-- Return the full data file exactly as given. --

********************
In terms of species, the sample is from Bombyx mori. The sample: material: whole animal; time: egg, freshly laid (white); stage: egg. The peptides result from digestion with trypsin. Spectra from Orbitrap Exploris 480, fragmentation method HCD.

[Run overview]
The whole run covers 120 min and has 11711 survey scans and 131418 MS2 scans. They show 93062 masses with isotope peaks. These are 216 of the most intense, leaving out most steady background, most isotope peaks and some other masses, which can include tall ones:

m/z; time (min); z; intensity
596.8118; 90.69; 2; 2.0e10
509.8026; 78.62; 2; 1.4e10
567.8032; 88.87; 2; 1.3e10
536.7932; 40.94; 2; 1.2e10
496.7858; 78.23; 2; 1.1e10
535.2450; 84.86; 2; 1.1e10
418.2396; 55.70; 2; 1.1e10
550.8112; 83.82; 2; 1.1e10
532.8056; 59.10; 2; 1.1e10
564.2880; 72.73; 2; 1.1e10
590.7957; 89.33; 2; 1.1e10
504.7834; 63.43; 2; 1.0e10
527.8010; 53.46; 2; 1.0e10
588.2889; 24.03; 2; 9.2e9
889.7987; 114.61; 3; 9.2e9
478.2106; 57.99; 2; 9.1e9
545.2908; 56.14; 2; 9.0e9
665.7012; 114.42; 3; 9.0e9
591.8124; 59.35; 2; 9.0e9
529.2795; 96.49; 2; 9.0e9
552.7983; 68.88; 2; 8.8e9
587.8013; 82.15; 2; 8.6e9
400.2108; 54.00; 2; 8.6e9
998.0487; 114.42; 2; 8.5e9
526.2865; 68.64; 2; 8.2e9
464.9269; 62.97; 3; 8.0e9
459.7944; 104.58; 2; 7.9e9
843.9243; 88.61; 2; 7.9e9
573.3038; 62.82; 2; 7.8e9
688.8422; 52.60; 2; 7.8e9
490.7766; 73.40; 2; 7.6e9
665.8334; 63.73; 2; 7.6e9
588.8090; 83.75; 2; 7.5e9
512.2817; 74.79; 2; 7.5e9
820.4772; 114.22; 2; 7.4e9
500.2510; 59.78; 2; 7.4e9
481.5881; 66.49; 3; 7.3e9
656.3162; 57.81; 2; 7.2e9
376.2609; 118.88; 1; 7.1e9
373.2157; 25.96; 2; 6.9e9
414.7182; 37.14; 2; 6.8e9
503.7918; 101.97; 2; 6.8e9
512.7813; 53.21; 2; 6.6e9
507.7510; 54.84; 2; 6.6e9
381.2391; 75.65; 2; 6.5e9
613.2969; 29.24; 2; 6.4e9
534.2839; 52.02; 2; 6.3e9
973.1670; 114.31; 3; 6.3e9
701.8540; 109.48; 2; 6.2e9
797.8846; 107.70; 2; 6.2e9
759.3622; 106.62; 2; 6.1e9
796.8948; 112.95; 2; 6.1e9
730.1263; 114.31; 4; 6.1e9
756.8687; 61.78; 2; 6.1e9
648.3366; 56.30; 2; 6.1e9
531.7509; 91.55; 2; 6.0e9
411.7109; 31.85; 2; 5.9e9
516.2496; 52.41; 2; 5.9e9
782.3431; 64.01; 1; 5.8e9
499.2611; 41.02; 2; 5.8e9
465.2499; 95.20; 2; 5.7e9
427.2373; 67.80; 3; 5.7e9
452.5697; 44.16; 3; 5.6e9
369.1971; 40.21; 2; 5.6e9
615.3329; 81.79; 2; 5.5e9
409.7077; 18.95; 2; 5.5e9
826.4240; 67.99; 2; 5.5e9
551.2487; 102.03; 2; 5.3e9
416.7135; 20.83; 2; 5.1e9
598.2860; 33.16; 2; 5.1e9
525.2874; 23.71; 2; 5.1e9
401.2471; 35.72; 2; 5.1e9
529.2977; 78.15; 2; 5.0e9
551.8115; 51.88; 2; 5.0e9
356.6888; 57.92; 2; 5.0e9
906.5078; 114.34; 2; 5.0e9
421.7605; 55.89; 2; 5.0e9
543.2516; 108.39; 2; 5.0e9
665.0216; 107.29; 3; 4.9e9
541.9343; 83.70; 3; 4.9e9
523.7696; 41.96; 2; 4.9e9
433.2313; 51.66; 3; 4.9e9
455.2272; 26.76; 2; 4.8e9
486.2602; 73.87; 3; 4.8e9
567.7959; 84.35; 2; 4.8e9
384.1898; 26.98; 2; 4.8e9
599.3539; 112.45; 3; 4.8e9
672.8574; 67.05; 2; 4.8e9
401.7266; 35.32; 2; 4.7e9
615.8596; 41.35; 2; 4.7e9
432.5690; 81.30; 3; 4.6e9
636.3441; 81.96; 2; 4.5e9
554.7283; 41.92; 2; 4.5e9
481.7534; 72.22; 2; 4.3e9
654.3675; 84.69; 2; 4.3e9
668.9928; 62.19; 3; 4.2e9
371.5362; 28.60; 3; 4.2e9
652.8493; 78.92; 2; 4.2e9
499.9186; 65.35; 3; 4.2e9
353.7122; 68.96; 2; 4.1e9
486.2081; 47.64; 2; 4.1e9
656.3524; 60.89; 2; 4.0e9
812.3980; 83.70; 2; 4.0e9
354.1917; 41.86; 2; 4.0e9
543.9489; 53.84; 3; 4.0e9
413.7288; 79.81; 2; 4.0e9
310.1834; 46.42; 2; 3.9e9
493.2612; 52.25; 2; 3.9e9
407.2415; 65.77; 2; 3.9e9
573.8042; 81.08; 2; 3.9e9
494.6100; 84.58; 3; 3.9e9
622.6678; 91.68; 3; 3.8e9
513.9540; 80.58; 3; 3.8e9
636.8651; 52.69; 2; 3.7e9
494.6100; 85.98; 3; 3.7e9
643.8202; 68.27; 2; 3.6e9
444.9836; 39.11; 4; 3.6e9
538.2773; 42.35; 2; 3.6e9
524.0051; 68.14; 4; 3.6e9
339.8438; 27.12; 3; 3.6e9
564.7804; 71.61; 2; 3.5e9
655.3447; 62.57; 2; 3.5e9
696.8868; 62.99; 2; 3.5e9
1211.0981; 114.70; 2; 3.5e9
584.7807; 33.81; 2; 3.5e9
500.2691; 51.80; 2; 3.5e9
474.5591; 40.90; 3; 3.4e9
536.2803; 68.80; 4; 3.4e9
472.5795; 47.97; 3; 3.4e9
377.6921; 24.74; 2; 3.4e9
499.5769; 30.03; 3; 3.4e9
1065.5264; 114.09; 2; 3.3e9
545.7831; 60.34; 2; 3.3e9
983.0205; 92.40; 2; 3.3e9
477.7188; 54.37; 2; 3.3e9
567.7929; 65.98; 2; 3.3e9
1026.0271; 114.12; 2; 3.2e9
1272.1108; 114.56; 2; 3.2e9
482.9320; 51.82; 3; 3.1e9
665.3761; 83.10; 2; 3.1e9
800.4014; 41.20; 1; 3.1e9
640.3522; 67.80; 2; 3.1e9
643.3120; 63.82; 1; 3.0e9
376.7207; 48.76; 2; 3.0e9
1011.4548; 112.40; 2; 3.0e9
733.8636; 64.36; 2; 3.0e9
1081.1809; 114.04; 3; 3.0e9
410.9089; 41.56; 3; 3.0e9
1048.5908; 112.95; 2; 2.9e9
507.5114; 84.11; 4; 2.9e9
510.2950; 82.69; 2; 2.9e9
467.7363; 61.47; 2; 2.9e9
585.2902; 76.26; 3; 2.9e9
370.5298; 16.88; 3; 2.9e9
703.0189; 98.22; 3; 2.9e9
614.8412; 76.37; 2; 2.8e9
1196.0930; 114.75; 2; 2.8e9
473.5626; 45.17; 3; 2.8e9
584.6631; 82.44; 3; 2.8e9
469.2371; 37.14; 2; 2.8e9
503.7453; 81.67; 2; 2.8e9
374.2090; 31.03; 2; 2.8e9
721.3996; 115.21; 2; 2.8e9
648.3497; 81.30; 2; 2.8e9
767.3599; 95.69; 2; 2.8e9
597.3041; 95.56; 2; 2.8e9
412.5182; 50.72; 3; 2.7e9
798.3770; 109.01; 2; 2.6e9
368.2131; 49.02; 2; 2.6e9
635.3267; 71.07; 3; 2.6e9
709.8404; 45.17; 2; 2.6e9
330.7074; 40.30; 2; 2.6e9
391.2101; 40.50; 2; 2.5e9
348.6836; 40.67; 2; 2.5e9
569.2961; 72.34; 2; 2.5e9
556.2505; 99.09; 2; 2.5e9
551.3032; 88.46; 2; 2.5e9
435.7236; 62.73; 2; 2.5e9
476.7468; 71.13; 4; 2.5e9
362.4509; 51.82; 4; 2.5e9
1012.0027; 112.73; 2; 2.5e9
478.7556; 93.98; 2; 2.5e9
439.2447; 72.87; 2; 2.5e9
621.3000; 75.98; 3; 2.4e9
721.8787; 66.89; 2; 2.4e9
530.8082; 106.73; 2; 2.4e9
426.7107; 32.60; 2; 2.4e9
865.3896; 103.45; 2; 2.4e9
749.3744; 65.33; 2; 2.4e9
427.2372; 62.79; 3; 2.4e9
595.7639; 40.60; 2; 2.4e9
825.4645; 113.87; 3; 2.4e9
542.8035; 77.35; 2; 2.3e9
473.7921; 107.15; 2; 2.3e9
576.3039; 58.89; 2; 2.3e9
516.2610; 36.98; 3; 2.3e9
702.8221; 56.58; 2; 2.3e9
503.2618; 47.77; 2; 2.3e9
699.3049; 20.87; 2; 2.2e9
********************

In terms of species, the sample is from Bombyx mori. The sample: material: whole animal; time: egg, freshly laid (white); stage: egg. The peptides result from digestion with trypsin. Spectra from Orbitrap Exploris 480, fragmentation method HCD.

[Run overview]
The whole run covers 120 min and has 11711 survey scans and 131418 MS2 scans. They show 93062 masses with isotope peaks. These are 216 of the most intense, leaving out most steady background, most isotope peaks and some other masses, which can include tall ones:

m/z; time (min); z; intensity
596.8118; 90.69; 2; 2.0e10
509.8026; 78.62; 2; 1.4e10
567.8032; 88.87; 2; 1.3e10
536.7932; 40.94; 2; 1.2e10
496.7858; 78.23; 2; 1.1e10
535.2450; 84.86; 2; 1.1e10
418.2396; 55.70; 2; 1.1e10
550.8112; 83.82; 2; 1.1e10
532.8056; 59.10; 2; 1.1e10
564.2880; 72.73; 2; 1.1e10
590.7957; 89.33; 2; 1.1e10
504.7834; 63.43; 2; 1.0e10
527.8010; 53.46; 2; 1.0e10
588.2889; 24.03; 2; 9.2e9
889.7987; 114.61; 3; 9.2e9
478.2106; 57.99; 2; 9.1e9
545.2908; 56.14; 2; 9.0e9
665.7012; 114.42; 3; 9.0e9
591.8124; 59.35; 2; 9.0e9
529.2795; 96.49; 2; 9.0e9
552.7983; 68.88; 2; 8.8e9
587.8013; 82.15; 2; 8.6e9
400.2108; 54.00; 2; 8.6e9
998.0487; 114.42; 2; 8.5e9
526.2865; 68.64; 2; 8.2e9
464.9269; 62.97; 3; 8.0e9
459.7944; 104.58; 2; 7.9e9
843.9243; 88.61; 2; 7.9e9
573.3038; 62.82; 2; 7.8e9
688.8422; 52.60; 2; 7.8e9
490.7766; 73.40; 2; 7.6e9
665.8334; 63.73; 2; 7.6e9
588.8090; 83.75; 2; 7.5e9
512.2817; 74.79; 2; 7.5e9
820.4772; 114.22; 2; 7.4e9
500.2510; 59.78; 2; 7.4e9
481.5881; 66.49; 3; 7.3e9
656.3162; 57.81; 2; 7.2e9
376.2609; 118.88; 1; 7.1e9
373.2157; 25.96; 2; 6.9e9
414.7182; 37.14; 2; 6.8e9
503.7918; 101.97; 2; 6.8e9
512.7813; 53.21; 2; 6.6e9
507.7510; 54.84; 2; 6.6e9
381.2391; 75.65; 2; 6.5e9
613.2969; 29.24; 2; 6.4e9
534.2839; 52.02; 2; 6.3e9
973.1670; 114.31; 3; 6.3e9
701.8540; 109.48; 2; 6.2e9
797.8846; 107.70; 2; 6.2e9
759.3622; 106.62; 2; 6.1e9
796.8948; 112.95; 2; 6.1e9
730.1263; 114.31; 4; 6.1e9
756.8687; 61.78; 2; 6.1e9
648.3366; 56.30; 2; 6.1e9
531.7509; 91.55; 2; 6.0e9
411.7109; 31.85; 2; 5.9e9
516.2496; 52.41; 2; 5.9e9
782.3431; 64.01; 1; 5.8e9
499.2611; 41.02; 2; 5.8e9
465.2499; 95.20; 2; 5.7e9
427.2373; 67.80; 3; 5.7e9
452.5697; 44.16; 3; 5.6e9
369.1971; 40.21; 2; 5.6e9
615.3329; 81.79; 2; 5.5e9
409.7077; 18.95; 2; 5.5e9
826.4240; 67.99; 2; 5.5e9
551.2487; 102.03; 2; 5.3e9
416.7135; 20.83; 2; 5.1e9
598.2860; 33.16; 2; 5.1e9
525.2874; 23.71; 2; 5.1e9
401.2471; 35.72; 2; 5.1e9
529.2977; 78.15; 2; 5.0e9
551.8115; 51.88; 2; 5.0e9
356.6888; 57.92; 2; 5.0e9
906.5078; 114.34; 2; 5.0e9
421.7605; 55.89; 2; 5.0e9
543.2516; 108.39; 2; 5.0e9
665.0216; 107.29; 3; 4.9e9
541.9343; 83.70; 3; 4.9e9
523.7696; 41.96; 2; 4.9e9
433.2313; 51.66; 3; 4.9e9
455.2272; 26.76; 2; 4.8e9
486.2602; 73.87; 3; 4.8e9
567.7959; 84.35; 2; 4.8e9
384.1898; 26.98; 2; 4.8e9
599.3539; 112.45; 3; 4.8e9
672.8574; 67.05; 2; 4.8e9
401.7266; 35.32; 2; 4.7e9
615.8596; 41.35; 2; 4.7e9
432.5690; 81.30; 3; 4.6e9
636.3441; 81.96; 2; 4.5e9
554.7283; 41.92; 2; 4.5e9
481.7534; 72.22; 2; 4.3e9
654.3675; 84.69; 2; 4.3e9
668.9928; 62.19; 3; 4.2e9
371.5362; 28.60; 3; 4.2e9
652.8493; 78.92; 2; 4.2e9
499.9186; 65.35; 3; 4.2e9
353.7122; 68.96; 2; 4.1e9
486.2081; 47.64; 2; 4.1e9
656.3524; 60.89; 2; 4.0e9
812.3980; 83.70; 2; 4.0e9
354.1917; 41.86; 2; 4.0e9
543.9489; 53.84; 3; 4.0e9
413.7288; 79.81; 2; 4.0e9
310.1834; 46.42; 2; 3.9e9
493.2612; 52.25; 2; 3.9e9
407.2415; 65.77; 2; 3.9e9
573.8042; 81.08; 2; 3.9e9
494.6100; 84.58; 3; 3.9e9
622.6678; 91.68; 3; 3.8e9
513.9540; 80.58; 3; 3.8e9
636.8651; 52.69; 2; 3.7e9
494.6100; 85.98; 3; 3.7e9
643.8202; 68.27; 2; 3.6e9
444.9836; 39.11; 4; 3.6e9
538.2773; 42.35; 2; 3.6e9
524.0051; 68.14; 4; 3.6e9
339.8438; 27.12; 3; 3.6e9
564.7804; 71.61; 2; 3.5e9
655.3447; 62.57; 2; 3.5e9
696.8868; 62.99; 2; 3.5e9
1211.0981; 114.70; 2; 3.5e9
584.7807; 33.81; 2; 3.5e9
500.2691; 51.80; 2; 3.5e9
474.5591; 40.90; 3; 3.4e9
536.2803; 68.80; 4; 3.4e9
472.5795; 47.97; 3; 3.4e9
377.6921; 24.74; 2; 3.4e9
499.5769; 30.03; 3; 3.4e9
1065.5264; 114.09; 2; 3.3e9
545.7831; 60.34; 2; 3.3e9
983.0205; 92.40; 2; 3.3e9
477.7188; 54.37; 2; 3.3e9
567.7929; 65.98; 2; 3.3e9
1026.0271; 114.12; 2; 3.2e9
1272.1108; 114.56; 2; 3.2e9
482.9320; 51.82; 3; 3.1e9
665.3761; 83.10; 2; 3.1e9
800.4014; 41.20; 1; 3.1e9
640.3522; 67.80; 2; 3.1e9
643.3120; 63.82; 1; 3.0e9
376.7207; 48.76; 2; 3.0e9
1011.4548; 112.40; 2; 3.0e9
733.8636; 64.36; 2; 3.0e9
1081.1809; 114.04; 3; 3.0e9
410.9089; 41.56; 3; 3.0e9
1048.5908; 112.95; 2; 2.9e9
507.5114; 84.11; 4; 2.9e9
510.2950; 82.69; 2; 2.9e9
467.7363; 61.47; 2; 2.9e9
585.2902; 76.26; 3; 2.9e9
370.5298; 16.88; 3; 2.9e9
703.0189; 98.22; 3; 2.9e9
614.8412; 76.37; 2; 2.8e9
1196.0930; 114.75; 2; 2.8e9
473.5626; 45.17; 3; 2.8e9
584.6631; 82.44; 3; 2.8e9
469.2371; 37.14; 2; 2.8e9
503.7453; 81.67; 2; 2.8e9
374.2090; 31.03; 2; 2.8e9
721.3996; 115.21; 2; 2.8e9
648.3497; 81.30; 2; 2.8e9
767.3599; 95.69; 2; 2.8e9
597.3041; 95.56; 2; 2.8e9
412.5182; 50.72; 3; 2.7e9
798.3770; 109.01; 2; 2.6e9
368.2131; 49.02; 2; 2.6e9
635.3267; 71.07; 3; 2.6e9
709.8404; 45.17; 2; 2.6e9
330.7074; 40.30; 2; 2.6e9
391.2101; 40.50; 2; 2.5e9
348.6836; 40.67; 2; 2.5e9
569.2961; 72.34; 2; 2.5e9
556.2505; 99.09; 2; 2.5e9
551.3032; 88.46; 2; 2.5e9
435.7236; 62.73; 2; 2.5e9
476.7468; 71.13; 4; 2.5e9
362.4509; 51.82; 4; 2.5e9
1012.0027; 112.73; 2; 2.5e9
478.7556; 93.98; 2; 2.5e9
439.2447; 72.87; 2; 2.5e9
621.3000; 75.98; 3; 2.4e9
721.8787; 66.89; 2; 2.4e9
530.8082; 106.73; 2; 2.4e9
426.7107; 32.60; 2; 2.4e9
865.3896; 103.45; 2; 2.4e9
749.3744; 65.33; 2; 2.4e9
427.2372; 62.79; 3; 2.4e9
595.7639; 40.60; 2; 2.4e9
825.4645; 113.87; 3; 2.4e9
542.8035; 77.35; 2; 2.3e9
473.7921; 107.15; 2; 2.3e9
576.3039; 58.89; 2; 2.3e9
516.2610; 36.98; 3; 2.3e9
702.8221; 56.58; 2; 2.3e9
503.2618; 47.77; 2; 2.3e9
699.3049; 20.87; 2; 2.2e9